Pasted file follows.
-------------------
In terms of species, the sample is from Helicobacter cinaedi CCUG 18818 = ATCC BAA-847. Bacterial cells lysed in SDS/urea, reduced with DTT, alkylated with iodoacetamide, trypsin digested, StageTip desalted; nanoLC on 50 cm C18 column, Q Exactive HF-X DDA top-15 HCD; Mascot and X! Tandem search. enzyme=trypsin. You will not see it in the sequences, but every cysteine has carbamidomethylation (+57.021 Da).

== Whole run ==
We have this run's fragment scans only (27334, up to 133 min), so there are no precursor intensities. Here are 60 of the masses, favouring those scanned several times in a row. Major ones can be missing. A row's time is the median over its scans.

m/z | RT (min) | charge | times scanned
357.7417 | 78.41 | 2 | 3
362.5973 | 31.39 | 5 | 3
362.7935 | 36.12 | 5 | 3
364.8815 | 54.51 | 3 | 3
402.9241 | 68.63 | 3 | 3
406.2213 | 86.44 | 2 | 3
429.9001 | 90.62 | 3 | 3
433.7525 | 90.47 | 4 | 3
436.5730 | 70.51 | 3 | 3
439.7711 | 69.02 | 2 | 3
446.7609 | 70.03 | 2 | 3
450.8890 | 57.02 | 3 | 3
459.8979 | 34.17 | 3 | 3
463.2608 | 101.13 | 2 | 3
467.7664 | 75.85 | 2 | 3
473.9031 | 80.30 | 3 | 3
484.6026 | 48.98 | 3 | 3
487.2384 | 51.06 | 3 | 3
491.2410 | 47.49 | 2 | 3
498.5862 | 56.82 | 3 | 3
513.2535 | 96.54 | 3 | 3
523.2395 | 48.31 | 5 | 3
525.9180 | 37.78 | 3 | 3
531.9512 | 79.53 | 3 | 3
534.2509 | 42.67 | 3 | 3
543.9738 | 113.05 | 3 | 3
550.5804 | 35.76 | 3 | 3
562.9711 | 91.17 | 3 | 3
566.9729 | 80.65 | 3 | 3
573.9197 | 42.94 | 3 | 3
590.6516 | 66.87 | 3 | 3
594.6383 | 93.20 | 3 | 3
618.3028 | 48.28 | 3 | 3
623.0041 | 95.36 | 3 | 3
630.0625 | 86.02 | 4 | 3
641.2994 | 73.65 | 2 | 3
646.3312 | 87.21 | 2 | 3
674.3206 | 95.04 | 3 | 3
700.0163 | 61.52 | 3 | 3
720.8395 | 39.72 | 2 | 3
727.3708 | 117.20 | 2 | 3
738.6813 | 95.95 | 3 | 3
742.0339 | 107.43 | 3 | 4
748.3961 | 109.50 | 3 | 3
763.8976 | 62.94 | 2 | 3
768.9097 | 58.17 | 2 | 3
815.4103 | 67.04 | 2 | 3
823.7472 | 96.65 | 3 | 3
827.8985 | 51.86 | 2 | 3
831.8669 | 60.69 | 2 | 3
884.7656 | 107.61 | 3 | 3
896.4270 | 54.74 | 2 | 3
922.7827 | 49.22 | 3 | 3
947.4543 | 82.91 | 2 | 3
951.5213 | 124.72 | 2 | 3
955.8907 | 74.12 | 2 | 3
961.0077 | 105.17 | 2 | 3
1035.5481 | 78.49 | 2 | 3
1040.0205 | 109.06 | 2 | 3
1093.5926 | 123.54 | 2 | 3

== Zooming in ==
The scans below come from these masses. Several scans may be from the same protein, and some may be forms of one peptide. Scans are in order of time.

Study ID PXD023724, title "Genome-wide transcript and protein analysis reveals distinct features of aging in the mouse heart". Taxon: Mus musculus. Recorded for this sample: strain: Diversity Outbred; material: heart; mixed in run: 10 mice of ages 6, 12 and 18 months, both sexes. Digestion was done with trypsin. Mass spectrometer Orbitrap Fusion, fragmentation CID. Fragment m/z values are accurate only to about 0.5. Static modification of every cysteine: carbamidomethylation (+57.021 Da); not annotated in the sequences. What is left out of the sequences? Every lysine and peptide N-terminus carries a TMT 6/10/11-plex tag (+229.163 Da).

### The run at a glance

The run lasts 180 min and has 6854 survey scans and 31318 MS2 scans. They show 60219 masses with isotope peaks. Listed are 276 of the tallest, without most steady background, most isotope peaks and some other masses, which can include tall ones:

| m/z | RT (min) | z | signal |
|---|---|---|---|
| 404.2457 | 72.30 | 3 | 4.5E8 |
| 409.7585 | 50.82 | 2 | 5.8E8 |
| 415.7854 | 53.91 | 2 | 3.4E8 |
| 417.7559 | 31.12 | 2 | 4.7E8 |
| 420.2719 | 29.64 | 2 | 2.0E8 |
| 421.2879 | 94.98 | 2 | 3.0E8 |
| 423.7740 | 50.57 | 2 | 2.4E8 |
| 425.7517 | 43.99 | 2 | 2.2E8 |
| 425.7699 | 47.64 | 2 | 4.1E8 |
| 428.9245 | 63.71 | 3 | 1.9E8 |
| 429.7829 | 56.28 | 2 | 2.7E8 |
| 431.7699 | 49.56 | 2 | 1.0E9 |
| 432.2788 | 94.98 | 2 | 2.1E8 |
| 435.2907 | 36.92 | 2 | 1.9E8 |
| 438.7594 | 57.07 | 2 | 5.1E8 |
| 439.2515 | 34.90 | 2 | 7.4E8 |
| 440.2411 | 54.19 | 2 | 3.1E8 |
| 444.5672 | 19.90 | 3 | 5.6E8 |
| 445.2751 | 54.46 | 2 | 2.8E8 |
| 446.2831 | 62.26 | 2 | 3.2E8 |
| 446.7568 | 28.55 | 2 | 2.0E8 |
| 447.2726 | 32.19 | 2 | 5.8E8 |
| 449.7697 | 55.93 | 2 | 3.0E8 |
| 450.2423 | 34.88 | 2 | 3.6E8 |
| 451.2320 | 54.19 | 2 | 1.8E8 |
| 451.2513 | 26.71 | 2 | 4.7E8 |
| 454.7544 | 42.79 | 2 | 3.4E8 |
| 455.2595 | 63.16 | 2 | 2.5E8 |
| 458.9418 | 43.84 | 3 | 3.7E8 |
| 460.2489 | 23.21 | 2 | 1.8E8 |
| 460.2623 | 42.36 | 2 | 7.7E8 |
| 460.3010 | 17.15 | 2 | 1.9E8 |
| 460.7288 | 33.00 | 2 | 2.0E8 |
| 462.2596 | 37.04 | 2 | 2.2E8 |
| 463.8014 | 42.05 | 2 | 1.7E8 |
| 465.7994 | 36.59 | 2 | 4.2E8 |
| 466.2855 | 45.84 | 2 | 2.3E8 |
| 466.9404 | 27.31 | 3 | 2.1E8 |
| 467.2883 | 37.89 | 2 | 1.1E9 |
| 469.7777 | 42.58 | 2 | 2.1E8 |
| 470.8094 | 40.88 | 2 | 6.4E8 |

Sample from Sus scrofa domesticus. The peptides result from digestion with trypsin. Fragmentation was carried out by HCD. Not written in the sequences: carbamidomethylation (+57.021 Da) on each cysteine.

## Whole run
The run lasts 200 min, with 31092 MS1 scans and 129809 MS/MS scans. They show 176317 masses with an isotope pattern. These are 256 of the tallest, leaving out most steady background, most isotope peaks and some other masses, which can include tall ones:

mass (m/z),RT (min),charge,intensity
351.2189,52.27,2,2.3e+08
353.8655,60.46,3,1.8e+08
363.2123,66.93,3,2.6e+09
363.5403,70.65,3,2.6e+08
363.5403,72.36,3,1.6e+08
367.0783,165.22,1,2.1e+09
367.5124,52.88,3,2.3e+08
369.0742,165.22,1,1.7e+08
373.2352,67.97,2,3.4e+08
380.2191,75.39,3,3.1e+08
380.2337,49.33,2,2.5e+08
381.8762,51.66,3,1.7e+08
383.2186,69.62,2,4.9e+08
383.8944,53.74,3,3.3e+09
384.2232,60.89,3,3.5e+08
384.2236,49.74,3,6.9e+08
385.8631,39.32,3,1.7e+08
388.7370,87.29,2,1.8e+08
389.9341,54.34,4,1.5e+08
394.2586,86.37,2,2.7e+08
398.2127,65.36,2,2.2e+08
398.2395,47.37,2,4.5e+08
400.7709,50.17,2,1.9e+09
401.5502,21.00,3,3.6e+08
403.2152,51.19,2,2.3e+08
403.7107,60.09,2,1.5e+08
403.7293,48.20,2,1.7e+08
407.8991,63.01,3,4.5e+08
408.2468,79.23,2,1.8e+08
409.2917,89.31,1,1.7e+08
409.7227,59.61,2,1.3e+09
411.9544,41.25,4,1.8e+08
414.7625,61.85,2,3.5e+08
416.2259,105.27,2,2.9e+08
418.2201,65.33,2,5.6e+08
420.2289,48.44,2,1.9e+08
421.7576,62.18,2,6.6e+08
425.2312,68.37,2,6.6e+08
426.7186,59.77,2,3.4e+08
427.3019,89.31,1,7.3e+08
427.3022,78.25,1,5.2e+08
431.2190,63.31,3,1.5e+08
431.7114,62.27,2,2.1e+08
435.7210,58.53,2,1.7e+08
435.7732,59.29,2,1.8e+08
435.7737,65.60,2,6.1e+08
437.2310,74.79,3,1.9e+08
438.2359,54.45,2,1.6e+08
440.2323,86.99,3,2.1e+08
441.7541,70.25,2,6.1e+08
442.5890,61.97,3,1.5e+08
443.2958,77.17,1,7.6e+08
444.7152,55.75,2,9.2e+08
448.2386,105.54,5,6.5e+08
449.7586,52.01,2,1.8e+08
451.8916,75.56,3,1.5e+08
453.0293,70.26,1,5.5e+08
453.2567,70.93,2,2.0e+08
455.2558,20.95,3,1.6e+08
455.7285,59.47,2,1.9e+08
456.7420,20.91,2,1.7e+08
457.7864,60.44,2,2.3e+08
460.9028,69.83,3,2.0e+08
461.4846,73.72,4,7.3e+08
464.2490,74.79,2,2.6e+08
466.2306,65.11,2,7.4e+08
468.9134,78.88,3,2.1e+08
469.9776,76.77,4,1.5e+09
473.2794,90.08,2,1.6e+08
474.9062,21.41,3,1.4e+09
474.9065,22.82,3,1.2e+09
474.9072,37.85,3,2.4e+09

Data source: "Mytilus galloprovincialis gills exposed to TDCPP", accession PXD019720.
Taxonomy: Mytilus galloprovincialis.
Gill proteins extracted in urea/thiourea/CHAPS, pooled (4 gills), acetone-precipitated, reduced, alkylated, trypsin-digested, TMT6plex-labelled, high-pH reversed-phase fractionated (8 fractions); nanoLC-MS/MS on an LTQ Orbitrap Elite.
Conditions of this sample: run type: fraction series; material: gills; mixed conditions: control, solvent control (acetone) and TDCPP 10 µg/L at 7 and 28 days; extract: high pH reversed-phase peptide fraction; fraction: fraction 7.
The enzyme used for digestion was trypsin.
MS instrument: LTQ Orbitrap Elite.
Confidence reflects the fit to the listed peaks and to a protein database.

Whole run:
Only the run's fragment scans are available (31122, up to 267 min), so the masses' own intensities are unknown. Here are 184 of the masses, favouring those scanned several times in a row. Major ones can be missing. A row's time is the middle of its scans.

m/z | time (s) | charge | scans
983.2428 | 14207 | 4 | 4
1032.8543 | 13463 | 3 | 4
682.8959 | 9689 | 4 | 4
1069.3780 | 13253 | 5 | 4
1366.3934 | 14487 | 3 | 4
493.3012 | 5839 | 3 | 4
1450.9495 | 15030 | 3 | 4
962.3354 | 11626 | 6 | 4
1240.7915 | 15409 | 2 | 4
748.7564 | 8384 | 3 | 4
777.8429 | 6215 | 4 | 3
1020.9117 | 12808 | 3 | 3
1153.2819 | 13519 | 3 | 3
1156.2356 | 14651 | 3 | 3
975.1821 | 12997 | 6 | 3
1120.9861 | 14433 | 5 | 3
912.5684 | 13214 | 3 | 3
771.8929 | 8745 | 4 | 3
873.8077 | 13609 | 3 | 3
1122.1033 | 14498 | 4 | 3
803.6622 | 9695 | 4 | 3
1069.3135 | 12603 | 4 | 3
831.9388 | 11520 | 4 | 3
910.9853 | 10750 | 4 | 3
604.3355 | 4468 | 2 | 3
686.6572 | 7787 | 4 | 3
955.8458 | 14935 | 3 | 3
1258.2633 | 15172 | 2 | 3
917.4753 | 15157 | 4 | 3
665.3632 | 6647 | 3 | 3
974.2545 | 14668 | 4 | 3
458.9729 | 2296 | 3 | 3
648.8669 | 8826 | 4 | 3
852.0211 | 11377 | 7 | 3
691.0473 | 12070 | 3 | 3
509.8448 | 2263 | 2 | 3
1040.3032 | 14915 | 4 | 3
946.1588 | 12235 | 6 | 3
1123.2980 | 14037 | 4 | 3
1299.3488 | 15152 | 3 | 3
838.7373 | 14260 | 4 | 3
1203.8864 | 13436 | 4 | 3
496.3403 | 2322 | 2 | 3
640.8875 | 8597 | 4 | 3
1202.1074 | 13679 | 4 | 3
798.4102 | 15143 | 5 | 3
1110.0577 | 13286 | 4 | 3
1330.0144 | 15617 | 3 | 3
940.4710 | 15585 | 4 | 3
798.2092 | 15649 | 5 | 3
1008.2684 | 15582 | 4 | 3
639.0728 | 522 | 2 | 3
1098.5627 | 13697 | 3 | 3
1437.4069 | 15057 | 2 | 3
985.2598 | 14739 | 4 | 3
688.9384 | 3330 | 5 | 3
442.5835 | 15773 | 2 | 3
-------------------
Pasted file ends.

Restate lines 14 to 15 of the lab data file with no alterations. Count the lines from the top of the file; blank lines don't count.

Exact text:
439.7711 | 69.02 | 2 | 3
446.7609 | 70.03 | 2 | 3